Dealing With Orthopaedic Weblinks & Other Fraudulent Directories

Ripoff Directories, An Ongoing SEO Conundrum

For me getting ripped off is something that I simply will not tolerate. Fortunately, aside from a few slimy individuals my life has been largely devoid of ripoff artists and con men. Recently, however, I was once again hit by what appears to be a fabulous little small time con in the form of paid directories. As an SEO I’m familiar with directories, and most of you that are a little long in the tooth (by internet terms at least) are likely familiar with the likes of Dmoz and the Yahoo Web Directory. Back when Abraham Lincoln was president these sorts of sites were a valuable way to find information.

More than anything these days I think the only real people who use directories are SEOs, and our main purpose is to get our sites links. Most of these of course have no value, and I usually ignore them. However, there are some exceptions, like the aforementioned Yahoo Web Directory, DMoz, Joe Ant and Best of the Web. These sites are human edited and some charge a fee, but the links can be valuable and in some instances can actually be a good value. Aside from the heavy hitters, there are definitely some good industry specific directories when it comes to links. The Abacus Construction Index for example is a high quality directory if you have a site in the construction industry.

Recently I discovered that an orthopedic manufacturing client of mine (who shall remain nameless) had competitors listed on an industry directory called orthopaedicweblinks.com (no I will not give them a link, please copy and paste if you care to view their site).

orthopedic weblinks directory submit

No report from the editorial team…no listing…

 

The site offered a “featured listing” for a recurring fee of $24.00 annually , but considering the site had good juice and it seemed to be one of the better links our clients’ competitors had obtained, we figured we’d pay the fee and get the link posted in an express fashion (RESULTS NOW!). Well, a month and a half later there’s no link, but that Paypal payment definitely went through. I’ve sent multiple emails asking for a refund or the link to go live and haven’t heard a thing in response. I can only imagine there’s some lazy slug on the other end who just let’s these things slide until they decide to approve a few listings between naps or worse, no longer updates the site at all and just collects fees from anyone who is willing to plop some money down and not check to see if their link has gone live. Hey, at the end of the day it’s just a few bucks, it’s not like we pulled the big dirty or anything…who’s gonna raise a stink over a few bucks?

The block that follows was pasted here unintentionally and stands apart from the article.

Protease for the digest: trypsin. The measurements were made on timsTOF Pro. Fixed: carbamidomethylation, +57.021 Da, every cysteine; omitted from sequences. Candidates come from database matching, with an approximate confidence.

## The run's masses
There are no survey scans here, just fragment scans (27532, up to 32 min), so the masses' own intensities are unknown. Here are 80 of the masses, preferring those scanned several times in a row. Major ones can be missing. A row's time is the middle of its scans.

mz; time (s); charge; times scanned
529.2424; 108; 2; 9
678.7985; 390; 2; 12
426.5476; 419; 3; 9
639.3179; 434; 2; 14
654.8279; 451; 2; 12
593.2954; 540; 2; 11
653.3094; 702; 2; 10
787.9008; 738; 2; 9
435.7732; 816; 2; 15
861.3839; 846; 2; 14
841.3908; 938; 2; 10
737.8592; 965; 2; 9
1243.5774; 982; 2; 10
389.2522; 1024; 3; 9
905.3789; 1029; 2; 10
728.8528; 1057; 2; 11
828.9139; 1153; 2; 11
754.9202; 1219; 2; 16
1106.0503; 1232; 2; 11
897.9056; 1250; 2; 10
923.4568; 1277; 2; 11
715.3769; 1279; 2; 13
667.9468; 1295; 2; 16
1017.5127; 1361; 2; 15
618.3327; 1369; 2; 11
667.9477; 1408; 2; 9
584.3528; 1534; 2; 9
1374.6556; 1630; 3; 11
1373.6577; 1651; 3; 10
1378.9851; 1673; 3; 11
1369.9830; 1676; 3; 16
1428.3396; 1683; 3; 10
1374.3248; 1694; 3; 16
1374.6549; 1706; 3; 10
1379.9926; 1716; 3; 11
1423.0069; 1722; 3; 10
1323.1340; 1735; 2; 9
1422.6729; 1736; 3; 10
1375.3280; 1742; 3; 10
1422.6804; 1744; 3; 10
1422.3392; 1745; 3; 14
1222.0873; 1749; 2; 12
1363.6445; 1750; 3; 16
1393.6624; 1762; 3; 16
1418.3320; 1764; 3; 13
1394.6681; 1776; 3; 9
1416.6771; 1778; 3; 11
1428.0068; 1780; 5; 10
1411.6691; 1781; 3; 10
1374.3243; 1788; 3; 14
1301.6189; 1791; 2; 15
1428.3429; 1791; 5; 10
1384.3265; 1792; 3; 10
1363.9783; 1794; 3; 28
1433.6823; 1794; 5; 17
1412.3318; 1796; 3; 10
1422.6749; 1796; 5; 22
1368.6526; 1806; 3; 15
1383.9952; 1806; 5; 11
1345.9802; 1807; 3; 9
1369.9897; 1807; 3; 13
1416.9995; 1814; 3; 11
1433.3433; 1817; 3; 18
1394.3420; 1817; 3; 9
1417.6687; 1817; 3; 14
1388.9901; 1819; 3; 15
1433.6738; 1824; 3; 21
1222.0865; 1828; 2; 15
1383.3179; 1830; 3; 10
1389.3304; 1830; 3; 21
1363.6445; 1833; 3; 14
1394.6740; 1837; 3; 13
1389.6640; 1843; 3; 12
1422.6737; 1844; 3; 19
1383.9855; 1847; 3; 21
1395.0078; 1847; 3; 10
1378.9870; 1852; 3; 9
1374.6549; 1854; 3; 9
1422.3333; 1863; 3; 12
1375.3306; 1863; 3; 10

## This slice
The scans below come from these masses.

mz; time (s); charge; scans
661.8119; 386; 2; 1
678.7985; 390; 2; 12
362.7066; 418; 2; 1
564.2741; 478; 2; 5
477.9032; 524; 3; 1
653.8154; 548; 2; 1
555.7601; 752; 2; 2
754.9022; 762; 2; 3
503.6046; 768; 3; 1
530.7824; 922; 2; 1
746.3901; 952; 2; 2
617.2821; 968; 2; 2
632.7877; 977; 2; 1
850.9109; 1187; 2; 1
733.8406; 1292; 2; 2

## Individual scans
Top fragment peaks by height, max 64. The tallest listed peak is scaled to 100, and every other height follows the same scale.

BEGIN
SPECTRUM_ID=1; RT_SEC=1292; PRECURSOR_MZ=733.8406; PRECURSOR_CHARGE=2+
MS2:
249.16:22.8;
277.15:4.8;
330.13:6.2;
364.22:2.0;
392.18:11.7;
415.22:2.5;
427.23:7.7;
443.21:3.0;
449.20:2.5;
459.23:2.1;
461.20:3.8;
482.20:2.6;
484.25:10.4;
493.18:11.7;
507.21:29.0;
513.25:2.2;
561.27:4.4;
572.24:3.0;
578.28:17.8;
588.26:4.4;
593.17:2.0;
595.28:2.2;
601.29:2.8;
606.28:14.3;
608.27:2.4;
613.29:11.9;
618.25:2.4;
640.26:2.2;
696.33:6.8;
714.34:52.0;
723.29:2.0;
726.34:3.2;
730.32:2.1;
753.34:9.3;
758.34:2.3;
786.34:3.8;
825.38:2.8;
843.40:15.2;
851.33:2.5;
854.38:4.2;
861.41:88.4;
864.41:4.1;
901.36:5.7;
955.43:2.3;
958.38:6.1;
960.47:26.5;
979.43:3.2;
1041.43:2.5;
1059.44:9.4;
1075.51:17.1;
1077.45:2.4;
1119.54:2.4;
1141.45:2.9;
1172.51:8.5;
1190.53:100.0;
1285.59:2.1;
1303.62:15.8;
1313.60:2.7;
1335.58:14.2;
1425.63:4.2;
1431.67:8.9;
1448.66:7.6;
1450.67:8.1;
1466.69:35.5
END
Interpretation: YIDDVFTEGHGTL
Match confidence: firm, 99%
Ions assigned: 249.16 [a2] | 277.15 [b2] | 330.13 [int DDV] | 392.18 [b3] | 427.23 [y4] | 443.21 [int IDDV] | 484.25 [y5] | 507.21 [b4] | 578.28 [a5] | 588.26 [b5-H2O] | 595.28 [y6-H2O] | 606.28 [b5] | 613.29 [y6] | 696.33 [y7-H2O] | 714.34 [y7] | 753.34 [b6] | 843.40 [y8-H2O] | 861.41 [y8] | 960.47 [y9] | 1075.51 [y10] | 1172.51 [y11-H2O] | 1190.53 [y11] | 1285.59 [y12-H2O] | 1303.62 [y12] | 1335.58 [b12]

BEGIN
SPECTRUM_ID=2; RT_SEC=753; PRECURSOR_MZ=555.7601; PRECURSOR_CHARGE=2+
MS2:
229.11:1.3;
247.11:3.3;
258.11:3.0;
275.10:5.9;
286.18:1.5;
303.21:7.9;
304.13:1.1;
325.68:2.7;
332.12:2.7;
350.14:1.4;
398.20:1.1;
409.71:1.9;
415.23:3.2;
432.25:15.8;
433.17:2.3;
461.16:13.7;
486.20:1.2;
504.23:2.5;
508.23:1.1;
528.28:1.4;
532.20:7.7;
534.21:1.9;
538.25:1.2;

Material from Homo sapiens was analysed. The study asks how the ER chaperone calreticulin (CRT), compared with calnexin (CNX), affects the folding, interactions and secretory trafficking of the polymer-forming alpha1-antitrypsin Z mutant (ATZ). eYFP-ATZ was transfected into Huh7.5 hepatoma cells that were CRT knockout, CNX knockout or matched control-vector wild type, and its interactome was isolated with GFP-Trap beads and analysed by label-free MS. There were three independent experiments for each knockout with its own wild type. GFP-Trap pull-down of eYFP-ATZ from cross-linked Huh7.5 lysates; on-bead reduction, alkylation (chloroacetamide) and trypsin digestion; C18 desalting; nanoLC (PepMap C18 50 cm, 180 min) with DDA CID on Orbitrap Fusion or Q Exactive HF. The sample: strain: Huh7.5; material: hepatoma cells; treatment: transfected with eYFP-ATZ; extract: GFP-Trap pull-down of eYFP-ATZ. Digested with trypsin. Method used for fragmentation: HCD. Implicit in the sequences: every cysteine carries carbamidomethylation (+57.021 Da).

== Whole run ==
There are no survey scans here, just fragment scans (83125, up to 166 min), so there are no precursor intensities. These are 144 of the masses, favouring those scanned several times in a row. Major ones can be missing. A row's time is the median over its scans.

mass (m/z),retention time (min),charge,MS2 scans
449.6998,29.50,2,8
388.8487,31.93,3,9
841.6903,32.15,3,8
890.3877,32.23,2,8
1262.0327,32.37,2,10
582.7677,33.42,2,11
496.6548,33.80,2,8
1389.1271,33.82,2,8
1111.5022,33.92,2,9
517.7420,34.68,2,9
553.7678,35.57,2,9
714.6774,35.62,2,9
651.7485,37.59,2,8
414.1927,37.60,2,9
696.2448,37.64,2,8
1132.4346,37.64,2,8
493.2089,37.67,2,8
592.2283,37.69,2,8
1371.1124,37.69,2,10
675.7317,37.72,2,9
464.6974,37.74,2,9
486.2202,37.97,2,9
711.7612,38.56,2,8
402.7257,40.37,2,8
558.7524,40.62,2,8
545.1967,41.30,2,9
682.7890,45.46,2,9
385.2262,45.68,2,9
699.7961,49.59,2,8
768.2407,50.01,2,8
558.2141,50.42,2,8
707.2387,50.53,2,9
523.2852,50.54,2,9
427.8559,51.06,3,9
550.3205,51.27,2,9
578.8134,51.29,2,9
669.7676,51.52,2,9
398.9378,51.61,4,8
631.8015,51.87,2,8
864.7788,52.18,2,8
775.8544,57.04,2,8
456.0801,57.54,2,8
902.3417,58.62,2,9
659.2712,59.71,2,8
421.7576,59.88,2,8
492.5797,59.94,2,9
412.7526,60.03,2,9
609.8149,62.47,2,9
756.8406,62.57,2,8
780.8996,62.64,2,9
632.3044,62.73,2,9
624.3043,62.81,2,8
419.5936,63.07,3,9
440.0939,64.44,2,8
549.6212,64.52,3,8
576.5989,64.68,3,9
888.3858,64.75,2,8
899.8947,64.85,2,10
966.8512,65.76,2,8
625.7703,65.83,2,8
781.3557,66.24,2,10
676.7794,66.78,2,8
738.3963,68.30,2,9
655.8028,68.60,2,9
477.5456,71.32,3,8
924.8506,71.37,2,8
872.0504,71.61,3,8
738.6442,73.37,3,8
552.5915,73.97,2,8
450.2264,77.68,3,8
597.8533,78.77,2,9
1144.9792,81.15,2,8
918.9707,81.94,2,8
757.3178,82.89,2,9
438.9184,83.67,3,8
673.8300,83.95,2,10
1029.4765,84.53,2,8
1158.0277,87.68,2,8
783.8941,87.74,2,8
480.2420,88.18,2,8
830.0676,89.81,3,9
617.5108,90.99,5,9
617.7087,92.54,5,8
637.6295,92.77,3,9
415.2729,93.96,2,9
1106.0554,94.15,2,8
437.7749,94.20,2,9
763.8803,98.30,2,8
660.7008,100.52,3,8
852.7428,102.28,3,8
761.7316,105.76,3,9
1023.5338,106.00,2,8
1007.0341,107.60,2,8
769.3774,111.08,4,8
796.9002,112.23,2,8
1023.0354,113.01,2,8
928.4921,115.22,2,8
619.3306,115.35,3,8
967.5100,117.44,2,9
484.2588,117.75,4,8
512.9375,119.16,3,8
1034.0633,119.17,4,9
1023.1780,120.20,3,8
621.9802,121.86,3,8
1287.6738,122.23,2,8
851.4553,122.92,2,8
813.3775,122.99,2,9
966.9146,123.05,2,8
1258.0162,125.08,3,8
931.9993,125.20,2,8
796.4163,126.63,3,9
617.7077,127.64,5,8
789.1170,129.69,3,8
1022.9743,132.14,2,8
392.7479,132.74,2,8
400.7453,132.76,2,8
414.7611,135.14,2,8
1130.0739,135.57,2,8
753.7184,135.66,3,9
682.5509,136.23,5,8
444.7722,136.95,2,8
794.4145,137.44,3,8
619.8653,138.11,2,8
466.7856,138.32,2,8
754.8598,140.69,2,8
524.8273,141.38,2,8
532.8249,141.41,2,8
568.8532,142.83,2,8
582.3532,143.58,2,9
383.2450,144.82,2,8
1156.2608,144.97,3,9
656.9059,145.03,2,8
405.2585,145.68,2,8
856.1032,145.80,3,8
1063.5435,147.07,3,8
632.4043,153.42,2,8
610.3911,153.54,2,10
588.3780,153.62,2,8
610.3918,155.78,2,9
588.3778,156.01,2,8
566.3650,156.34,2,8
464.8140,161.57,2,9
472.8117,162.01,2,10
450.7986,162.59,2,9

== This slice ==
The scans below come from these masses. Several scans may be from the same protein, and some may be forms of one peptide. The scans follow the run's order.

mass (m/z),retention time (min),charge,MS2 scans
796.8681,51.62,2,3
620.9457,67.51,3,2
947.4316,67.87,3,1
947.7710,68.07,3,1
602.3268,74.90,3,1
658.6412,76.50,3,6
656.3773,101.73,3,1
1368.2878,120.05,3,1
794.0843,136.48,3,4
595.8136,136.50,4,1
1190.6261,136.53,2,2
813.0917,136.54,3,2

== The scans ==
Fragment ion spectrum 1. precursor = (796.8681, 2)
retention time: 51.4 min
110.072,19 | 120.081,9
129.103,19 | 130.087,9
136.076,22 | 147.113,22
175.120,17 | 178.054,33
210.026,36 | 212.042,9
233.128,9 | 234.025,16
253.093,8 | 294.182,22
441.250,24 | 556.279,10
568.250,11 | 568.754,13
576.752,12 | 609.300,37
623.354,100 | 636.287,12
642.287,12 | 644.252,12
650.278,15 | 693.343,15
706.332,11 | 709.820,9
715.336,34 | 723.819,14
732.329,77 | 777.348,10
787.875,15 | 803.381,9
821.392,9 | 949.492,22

orthopaedic weblinks ripoff

So long $24. You could have been a nice lunch.

 

Well, my client could use that link, and the time spent filling out the overly long form and writing this blog post is a waste. And more than a few people are putting dollars into someone’s pockets and that, friends, is a shame. Not many courses of recourse aside from canceling future fees and publicizing this whenver it bugs me (here’s to you Chris Kyalo, another internet thief. By the way, how fun is it to see my blog about you being a ripoff when you Google your name?).

Orthopaedic Weblinks, definitely a site to avoid. If you’ve worked with them in the past I would recommend you cancel your recurring payments. If the webmaster is too lazy to post new paid links from people who want the service, I can’t image they would make the effort to take links down, so why waste your money?

/end angry rant. I’m actually an exceedingly laid back person, but things like this just rub me the wrong way. In truth, you really probably shouldn’t be paying for directories without vetting them a little bit, though that might be difficult at times. SEOmoz once had a good list of directories, though I don’t know if it still exists and can’t find it at the moment, and Directory Critic can also provide some good insights if you’re questioning quality. Either way, be careful before you drop dollars.

Adam Henige

Adam Henige is Managing Partner of Netvantage Marketing. Adam heads the SEO and link building efforts for Netvantage and has been a contributing blogger for industry publications like Search Engine Journal and Moz.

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